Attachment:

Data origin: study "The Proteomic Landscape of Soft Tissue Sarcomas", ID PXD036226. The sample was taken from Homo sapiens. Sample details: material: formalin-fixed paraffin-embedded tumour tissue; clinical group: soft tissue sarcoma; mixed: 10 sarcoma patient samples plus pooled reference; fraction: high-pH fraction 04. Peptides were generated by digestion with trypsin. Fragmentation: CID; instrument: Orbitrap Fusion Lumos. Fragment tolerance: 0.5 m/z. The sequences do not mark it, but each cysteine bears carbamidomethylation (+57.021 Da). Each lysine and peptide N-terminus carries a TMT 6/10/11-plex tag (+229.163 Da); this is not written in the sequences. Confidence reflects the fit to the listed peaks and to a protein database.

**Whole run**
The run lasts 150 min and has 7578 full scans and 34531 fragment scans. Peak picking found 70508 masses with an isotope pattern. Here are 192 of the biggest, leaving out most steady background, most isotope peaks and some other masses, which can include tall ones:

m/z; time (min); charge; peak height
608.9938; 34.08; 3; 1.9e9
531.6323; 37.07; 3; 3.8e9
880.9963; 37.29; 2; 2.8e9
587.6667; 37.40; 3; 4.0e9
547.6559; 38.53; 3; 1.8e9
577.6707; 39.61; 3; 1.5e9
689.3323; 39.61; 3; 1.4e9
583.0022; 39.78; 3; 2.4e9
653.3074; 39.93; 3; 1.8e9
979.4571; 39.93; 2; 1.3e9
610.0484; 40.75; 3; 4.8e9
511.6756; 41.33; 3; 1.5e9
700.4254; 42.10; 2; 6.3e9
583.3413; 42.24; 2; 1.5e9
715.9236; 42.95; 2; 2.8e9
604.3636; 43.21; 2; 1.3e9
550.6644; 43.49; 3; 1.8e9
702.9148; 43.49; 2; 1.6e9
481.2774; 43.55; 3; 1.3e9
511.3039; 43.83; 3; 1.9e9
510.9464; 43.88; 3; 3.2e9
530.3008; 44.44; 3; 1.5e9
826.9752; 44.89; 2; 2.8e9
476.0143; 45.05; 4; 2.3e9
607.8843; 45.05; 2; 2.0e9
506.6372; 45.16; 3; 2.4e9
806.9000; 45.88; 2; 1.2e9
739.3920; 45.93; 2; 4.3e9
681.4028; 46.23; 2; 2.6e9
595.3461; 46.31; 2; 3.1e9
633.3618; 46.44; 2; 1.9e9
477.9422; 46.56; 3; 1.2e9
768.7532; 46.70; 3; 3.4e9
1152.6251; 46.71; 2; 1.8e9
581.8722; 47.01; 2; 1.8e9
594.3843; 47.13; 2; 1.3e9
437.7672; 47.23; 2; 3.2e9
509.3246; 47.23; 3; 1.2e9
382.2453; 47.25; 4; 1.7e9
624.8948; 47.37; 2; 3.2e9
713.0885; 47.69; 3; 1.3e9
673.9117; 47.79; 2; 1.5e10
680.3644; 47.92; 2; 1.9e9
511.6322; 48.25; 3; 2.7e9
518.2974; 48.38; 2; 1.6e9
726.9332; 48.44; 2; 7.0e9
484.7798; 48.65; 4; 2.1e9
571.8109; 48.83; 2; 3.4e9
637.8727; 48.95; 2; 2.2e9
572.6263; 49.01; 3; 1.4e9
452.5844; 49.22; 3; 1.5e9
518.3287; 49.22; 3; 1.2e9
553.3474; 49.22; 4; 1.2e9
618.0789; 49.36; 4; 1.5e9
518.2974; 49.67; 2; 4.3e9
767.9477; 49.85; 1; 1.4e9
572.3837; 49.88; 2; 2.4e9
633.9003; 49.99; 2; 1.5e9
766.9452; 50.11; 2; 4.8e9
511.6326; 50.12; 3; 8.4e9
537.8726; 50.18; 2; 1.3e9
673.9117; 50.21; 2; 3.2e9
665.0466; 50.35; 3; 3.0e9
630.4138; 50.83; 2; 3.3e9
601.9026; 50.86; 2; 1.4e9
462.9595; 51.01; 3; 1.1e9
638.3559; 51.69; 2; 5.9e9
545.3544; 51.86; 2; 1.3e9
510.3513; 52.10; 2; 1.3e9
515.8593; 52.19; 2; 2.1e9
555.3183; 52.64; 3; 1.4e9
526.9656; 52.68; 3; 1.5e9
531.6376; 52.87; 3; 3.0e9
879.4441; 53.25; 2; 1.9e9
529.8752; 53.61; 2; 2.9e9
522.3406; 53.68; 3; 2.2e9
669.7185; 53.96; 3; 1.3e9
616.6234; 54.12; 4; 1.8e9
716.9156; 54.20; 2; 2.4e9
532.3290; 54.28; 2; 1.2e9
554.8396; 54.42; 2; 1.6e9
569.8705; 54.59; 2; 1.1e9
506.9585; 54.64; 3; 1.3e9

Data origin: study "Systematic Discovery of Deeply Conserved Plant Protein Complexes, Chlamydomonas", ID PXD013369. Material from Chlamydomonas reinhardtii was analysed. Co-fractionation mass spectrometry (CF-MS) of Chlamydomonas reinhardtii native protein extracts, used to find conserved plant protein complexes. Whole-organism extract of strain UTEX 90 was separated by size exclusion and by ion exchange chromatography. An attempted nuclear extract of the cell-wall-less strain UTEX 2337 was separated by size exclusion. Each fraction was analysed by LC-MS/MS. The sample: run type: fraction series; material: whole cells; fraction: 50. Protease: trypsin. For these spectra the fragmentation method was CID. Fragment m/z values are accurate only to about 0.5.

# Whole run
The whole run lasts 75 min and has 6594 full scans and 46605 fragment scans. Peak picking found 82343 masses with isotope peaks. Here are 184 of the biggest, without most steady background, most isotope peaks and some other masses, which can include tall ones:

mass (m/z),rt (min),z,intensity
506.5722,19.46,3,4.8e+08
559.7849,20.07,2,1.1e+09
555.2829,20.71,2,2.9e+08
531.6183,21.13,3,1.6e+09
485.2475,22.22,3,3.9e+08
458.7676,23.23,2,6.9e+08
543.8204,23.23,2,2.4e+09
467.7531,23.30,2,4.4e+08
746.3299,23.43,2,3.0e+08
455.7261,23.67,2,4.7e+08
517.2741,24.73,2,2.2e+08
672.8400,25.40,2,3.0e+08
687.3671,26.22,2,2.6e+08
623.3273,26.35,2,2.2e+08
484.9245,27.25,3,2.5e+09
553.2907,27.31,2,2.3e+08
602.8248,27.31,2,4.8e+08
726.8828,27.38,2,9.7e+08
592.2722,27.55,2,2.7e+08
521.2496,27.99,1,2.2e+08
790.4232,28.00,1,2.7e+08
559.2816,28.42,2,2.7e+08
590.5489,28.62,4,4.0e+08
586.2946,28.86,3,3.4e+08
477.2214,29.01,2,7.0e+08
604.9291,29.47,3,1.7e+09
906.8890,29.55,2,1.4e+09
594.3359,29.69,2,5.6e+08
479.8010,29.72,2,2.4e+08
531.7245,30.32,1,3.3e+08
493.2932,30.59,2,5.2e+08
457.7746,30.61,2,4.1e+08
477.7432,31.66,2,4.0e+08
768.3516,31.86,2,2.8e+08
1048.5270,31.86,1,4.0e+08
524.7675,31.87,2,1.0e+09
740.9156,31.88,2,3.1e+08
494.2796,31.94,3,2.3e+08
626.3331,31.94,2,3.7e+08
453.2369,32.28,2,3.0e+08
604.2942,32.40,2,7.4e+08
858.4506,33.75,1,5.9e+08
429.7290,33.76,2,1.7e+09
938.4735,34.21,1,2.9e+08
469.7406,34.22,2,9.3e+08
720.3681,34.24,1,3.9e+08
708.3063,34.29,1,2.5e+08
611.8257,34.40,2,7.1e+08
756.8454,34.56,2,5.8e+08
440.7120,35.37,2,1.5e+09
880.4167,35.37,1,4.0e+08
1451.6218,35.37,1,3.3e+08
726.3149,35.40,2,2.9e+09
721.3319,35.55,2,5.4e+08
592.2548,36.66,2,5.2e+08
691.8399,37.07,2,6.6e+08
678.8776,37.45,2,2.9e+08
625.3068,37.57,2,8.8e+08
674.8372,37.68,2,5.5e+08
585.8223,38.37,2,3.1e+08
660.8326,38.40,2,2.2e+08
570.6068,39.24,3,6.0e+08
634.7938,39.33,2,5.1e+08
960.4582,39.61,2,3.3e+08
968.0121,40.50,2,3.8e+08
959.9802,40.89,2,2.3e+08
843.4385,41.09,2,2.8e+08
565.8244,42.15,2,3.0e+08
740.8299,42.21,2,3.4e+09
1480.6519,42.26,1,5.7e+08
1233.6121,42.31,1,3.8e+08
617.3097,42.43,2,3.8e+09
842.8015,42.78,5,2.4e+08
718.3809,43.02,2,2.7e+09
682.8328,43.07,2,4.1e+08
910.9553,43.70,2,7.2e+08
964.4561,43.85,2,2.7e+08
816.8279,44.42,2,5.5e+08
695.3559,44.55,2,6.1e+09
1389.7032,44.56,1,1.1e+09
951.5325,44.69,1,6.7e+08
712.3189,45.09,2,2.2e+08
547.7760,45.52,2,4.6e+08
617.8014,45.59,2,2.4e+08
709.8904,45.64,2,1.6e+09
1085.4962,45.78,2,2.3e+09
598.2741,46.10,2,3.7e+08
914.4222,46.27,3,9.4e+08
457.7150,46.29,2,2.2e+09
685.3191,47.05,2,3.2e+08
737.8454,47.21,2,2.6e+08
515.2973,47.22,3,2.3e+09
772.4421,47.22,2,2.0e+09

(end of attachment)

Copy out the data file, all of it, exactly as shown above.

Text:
Data origin: study "The Proteomic Landscape of Soft Tissue Sarcomas", ID PXD036226. The sample was taken from Homo sapiens. Sample details: material: formalin-fixed paraffin-embedded tumour tissue; clinical group: soft tissue sarcoma; mixed: 10 sarcoma patient samples plus pooled reference; fraction: high-pH fraction 04. Peptides were generated by digestion with trypsin. Fragmentation: CID; instrument: Orbitrap Fusion Lumos. Fragment tolerance: 0.5 m/z. The sequences do not mark it, but each cysteine bears carbamidomethylation (+57.021 Da). Each lysine and peptide N-terminus carries a TMT 6/10/11-plex tag (+229.163 Da); this is not written in the sequences. Confidence reflects the fit to the listed peaks and to a protein database.

**Whole run**
The run lasts 150 min and has 7578 full scans and 34531 fragment scans. Peak picking found 70508 masses with an isotope pattern. Here are 192 of the biggest, leaving out most steady background, most isotope peaks and some other masses, which can include tall ones:

m/z; time (min); charge; peak height
608.9938; 34.08; 3; 1.9e9
531.6323; 37.07; 3; 3.8e9
880.9963; 37.29; 2; 2.8e9
587.6667; 37.40; 3; 4.0e9
547.6559; 38.53; 3; 1.8e9
577.6707; 39.61; 3; 1.5e9
689.3323; 39.61; 3; 1.4e9
583.0022; 39.78; 3; 2.4e9
653.3074; 39.93; 3; 1.8e9
979.4571; 39.93; 2; 1.3e9
610.0484; 40.75; 3; 4.8e9
511.6756; 41.33; 3; 1.5e9
700.4254; 42.10; 2; 6.3e9
583.3413; 42.24; 2; 1.5e9
715.9236; 42.95; 2; 2.8e9
604.3636; 43.21; 2; 1.3e9
550.6644; 43.49; 3; 1.8e9
702.9148; 43.49; 2; 1.6e9
481.2774; 43.55; 3; 1.3e9
511.3039; 43.83; 3; 1.9e9
510.9464; 43.88; 3; 3.2e9
530.3008; 44.44; 3; 1.5e9
826.9752; 44.89; 2; 2.8e9
476.0143; 45.05; 4; 2.3e9
607.8843; 45.05; 2; 2.0e9
506.6372; 45.16; 3; 2.4e9
806.9000; 45.88; 2; 1.2e9
739.3920; 45.93; 2; 4.3e9
681.4028; 46.23; 2; 2.6e9
595.3461; 46.31; 2; 3.1e9
633.3618; 46.44; 2; 1.9e9
477.9422; 46.56; 3; 1.2e9
768.7532; 46.70; 3; 3.4e9
1152.6251; 46.71; 2; 1.8e9
581.8722; 47.01; 2; 1.8e9
594.3843; 47.13; 2; 1.3e9
437.7672; 47.23; 2; 3.2e9
509.3246; 47.23; 3; 1.2e9
382.2453; 47.25; 4; 1.7e9
624.8948; 47.37; 2; 3.2e9
713.0885; 47.69; 3; 1.3e9
673.9117; 47.79; 2; 1.5e10
680.3644; 47.92; 2; 1.9e9
511.6322; 48.25; 3; 2.7e9
518.2974; 48.38; 2; 1.6e9
726.9332; 48.44; 2; 7.0e9
484.7798; 48.65; 4; 2.1e9
571.8109; 48.83; 2; 3.4e9
637.8727; 48.95; 2; 2.2e9
572.6263; 49.01; 3; 1.4e9
452.5844; 49.22; 3; 1.5e9
518.3287; 49.22; 3; 1.2e9
553.3474; 49.22; 4; 1.2e9
618.0789; 49.36; 4; 1.5e9
518.2974; 49.67; 2; 4.3e9
767.9477; 49.85; 1; 1.4e9
572.3837; 49.88; 2; 2.4e9
633.9003; 49.99; 2; 1.5e9
766.9452; 50.11; 2; 4.8e9
511.6326; 50.12; 3; 8.4e9
537.8726; 50.18; 2; 1.3e9
673.9117; 50.21; 2; 3.2e9
665.0466; 50.35; 3; 3.0e9
630.4138; 50.83; 2; 3.3e9
601.9026; 50.86; 2; 1.4e9
462.9595; 51.01; 3; 1.1e9
638.3559; 51.69; 2; 5.9e9
545.3544; 51.86; 2; 1.3e9
510.3513; 52.10; 2; 1.3e9
515.8593; 52.19; 2; 2.1e9
555.3183; 52.64; 3; 1.4e9
526.9656; 52.68; 3; 1.5e9
531.6376; 52.87; 3; 3.0e9
879.4441; 53.25; 2; 1.9e9
529.8752; 53.61; 2; 2.9e9
522.3406; 53.68; 3; 2.2e9
669.7185; 53.96; 3; 1.3e9
616.6234; 54.12; 4; 1.8e9
716.9156; 54.20; 2; 2.4e9
532.3290; 54.28; 2; 1.2e9
554.8396; 54.42; 2; 1.6e9
569.8705; 54.59; 2; 1.1e9
506.9585; 54.64; 3; 1.3e9

Data origin: study "Systematic Discovery of Deeply Conserved Plant Protein Complexes, Chlamydomonas", ID PXD013369. Material from Chlamydomonas reinhardtii was analysed. Co-fractionation mass spectrometry (CF-MS) of Chlamydomonas reinhardtii native protein extracts, used to find conserved plant protein complexes. Whole-organism extract of strain UTEX 90 was separated by size exclusion and by ion exchange chromatography. An attempted nuclear extract of the cell-wall-less strain UTEX 2337 was separated by size exclusion. Each fraction was analysed by LC-MS/MS. The sample: run type: fraction series; material: whole cells; fraction: 50. Protease: trypsin. For these spectra the fragmentation method was CID. Fragment m/z values are accurate only to about 0.5.

# Whole run
The whole run lasts 75 min and has 6594 full scans and 46605 fragment scans. Peak picking found 82343 masses with isotope peaks. Here are 184 of the biggest, without most steady background, most isotope peaks and some other masses, which can include tall ones:

mass (m/z),rt (min),z,intensity
506.5722,19.46,3,4.8e+08
559.7849,20.07,2,1.1e+09
555.2829,20.71,2,2.9e+08
531.6183,21.13,3,1.6e+09
485.2475,22.22,3,3.9e+08
458.7676,23.23,2,6.9e+08
543.8204,23.23,2,2.4e+09
467.7531,23.30,2,4.4e+08
746.3299,23.43,2,3.0e+08
455.7261,23.67,2,4.7e+08
517.2741,24.73,2,2.2e+08
672.8400,25.40,2,3.0e+08
687.3671,26.22,2,2.6e+08
623.3273,26.35,2,2.2e+08
484.9245,27.25,3,2.5e+09
553.2907,27.31,2,2.3e+08
602.8248,27.31,2,4.8e+08
726.8828,27.38,2,9.7e+08
592.2722,27.55,2,2.7e+08
521.2496,27.99,1,2.2e+08
790.4232,28.00,1,2.7e+08
559.2816,28.42,2,2.7e+08
590.5489,28.62,4,4.0e+08
586.2946,28.86,3,3.4e+08
477.2214,29.01,2,7.0e+08
604.9291,29.47,3,1.7e+09
906.8890,29.55,2,1.4e+09
594.3359,29.69,2,5.6e+08
479.8010,29.72,2,2.4e+08
531.7245,30.32,1,3.3e+08
493.2932,30.59,2,5.2e+08
457.7746,30.61,2,4.1e+08
477.7432,31.66,2,4.0e+08
768.3516,31.86,2,2.8e+08
1048.5270,31.86,1,4.0e+08
524.7675,31.87,2,1.0e+09
740.9156,31.88,2,3.1e+08
494.2796,31.94,3,2.3e+08
626.3331,31.94,2,3.7e+08
453.2369,32.28,2,3.0e+08
604.2942,32.40,2,7.4e+08
858.4506,33.75,1,5.9e+08
429.7290,33.76,2,1.7e+09
938.4735,34.21,1,2.9e+08
469.7406,34.22,2,9.3e+08
720.3681,34.24,1,3.9e+08
708.3063,34.29,1,2.5e+08
611.8257,34.40,2,7.1e+08
756.8454,34.56,2,5.8e+08
440.7120,35.37,2,1.5e+09
880.4167,35.37,1,4.0e+08
1451.6218,35.37,1,3.3e+08
726.3149,35.40,2,2.9e+09
721.3319,35.55,2,5.4e+08
592.2548,36.66,2,5.2e+08
691.8399,37.07,2,6.6e+08
678.8776,37.45,2,2.9e+08
625.3068,37.57,2,8.8e+08
674.8372,37.68,2,5.5e+08
585.8223,38.37,2,3.1e+08
660.8326,38.40,2,2.2e+08
570.6068,39.24,3,6.0e+08
634.7938,39.33,2,5.1e+08
960.4582,39.61,2,3.3e+08
968.0121,40.50,2,3.8e+08
959.9802,40.89,2,2.3e+08
843.4385,41.09,2,2.8e+08
565.8244,42.15,2,3.0e+08
740.8299,42.21,2,3.4e+09
1480.6519,42.26,1,5.7e+08
1233.6121,42.31,1,3.8e+08
617.3097,42.43,2,3.8e+09
842.8015,42.78,5,2.4e+08
718.3809,43.02,2,2.7e+09
682.8328,43.07,2,4.1e+08
910.9553,43.70,2,7.2e+08
964.4561,43.85,2,2.7e+08
816.8279,44.42,2,5.5e+08
695.3559,44.55,2,6.1e+09
1389.7032,44.56,1,1.1e+09
951.5325,44.69,1,6.7e+08
712.3189,45.09,2,2.2e+08
547.7760,45.52,2,4.6e+08
617.8014,45.59,2,2.4e+08
709.8904,45.64,2,1.6e+09
1085.4962,45.78,2,2.3e+09
598.2741,46.10,2,3.7e+08
914.4222,46.27,3,9.4e+08
457.7150,46.29,2,2.2e+09
685.3191,47.05,2,3.2e+08
737.8454,47.21,2,2.6e+08
515.2973,47.22,3,2.3e+09
772.4421,47.22,2,2.0e+09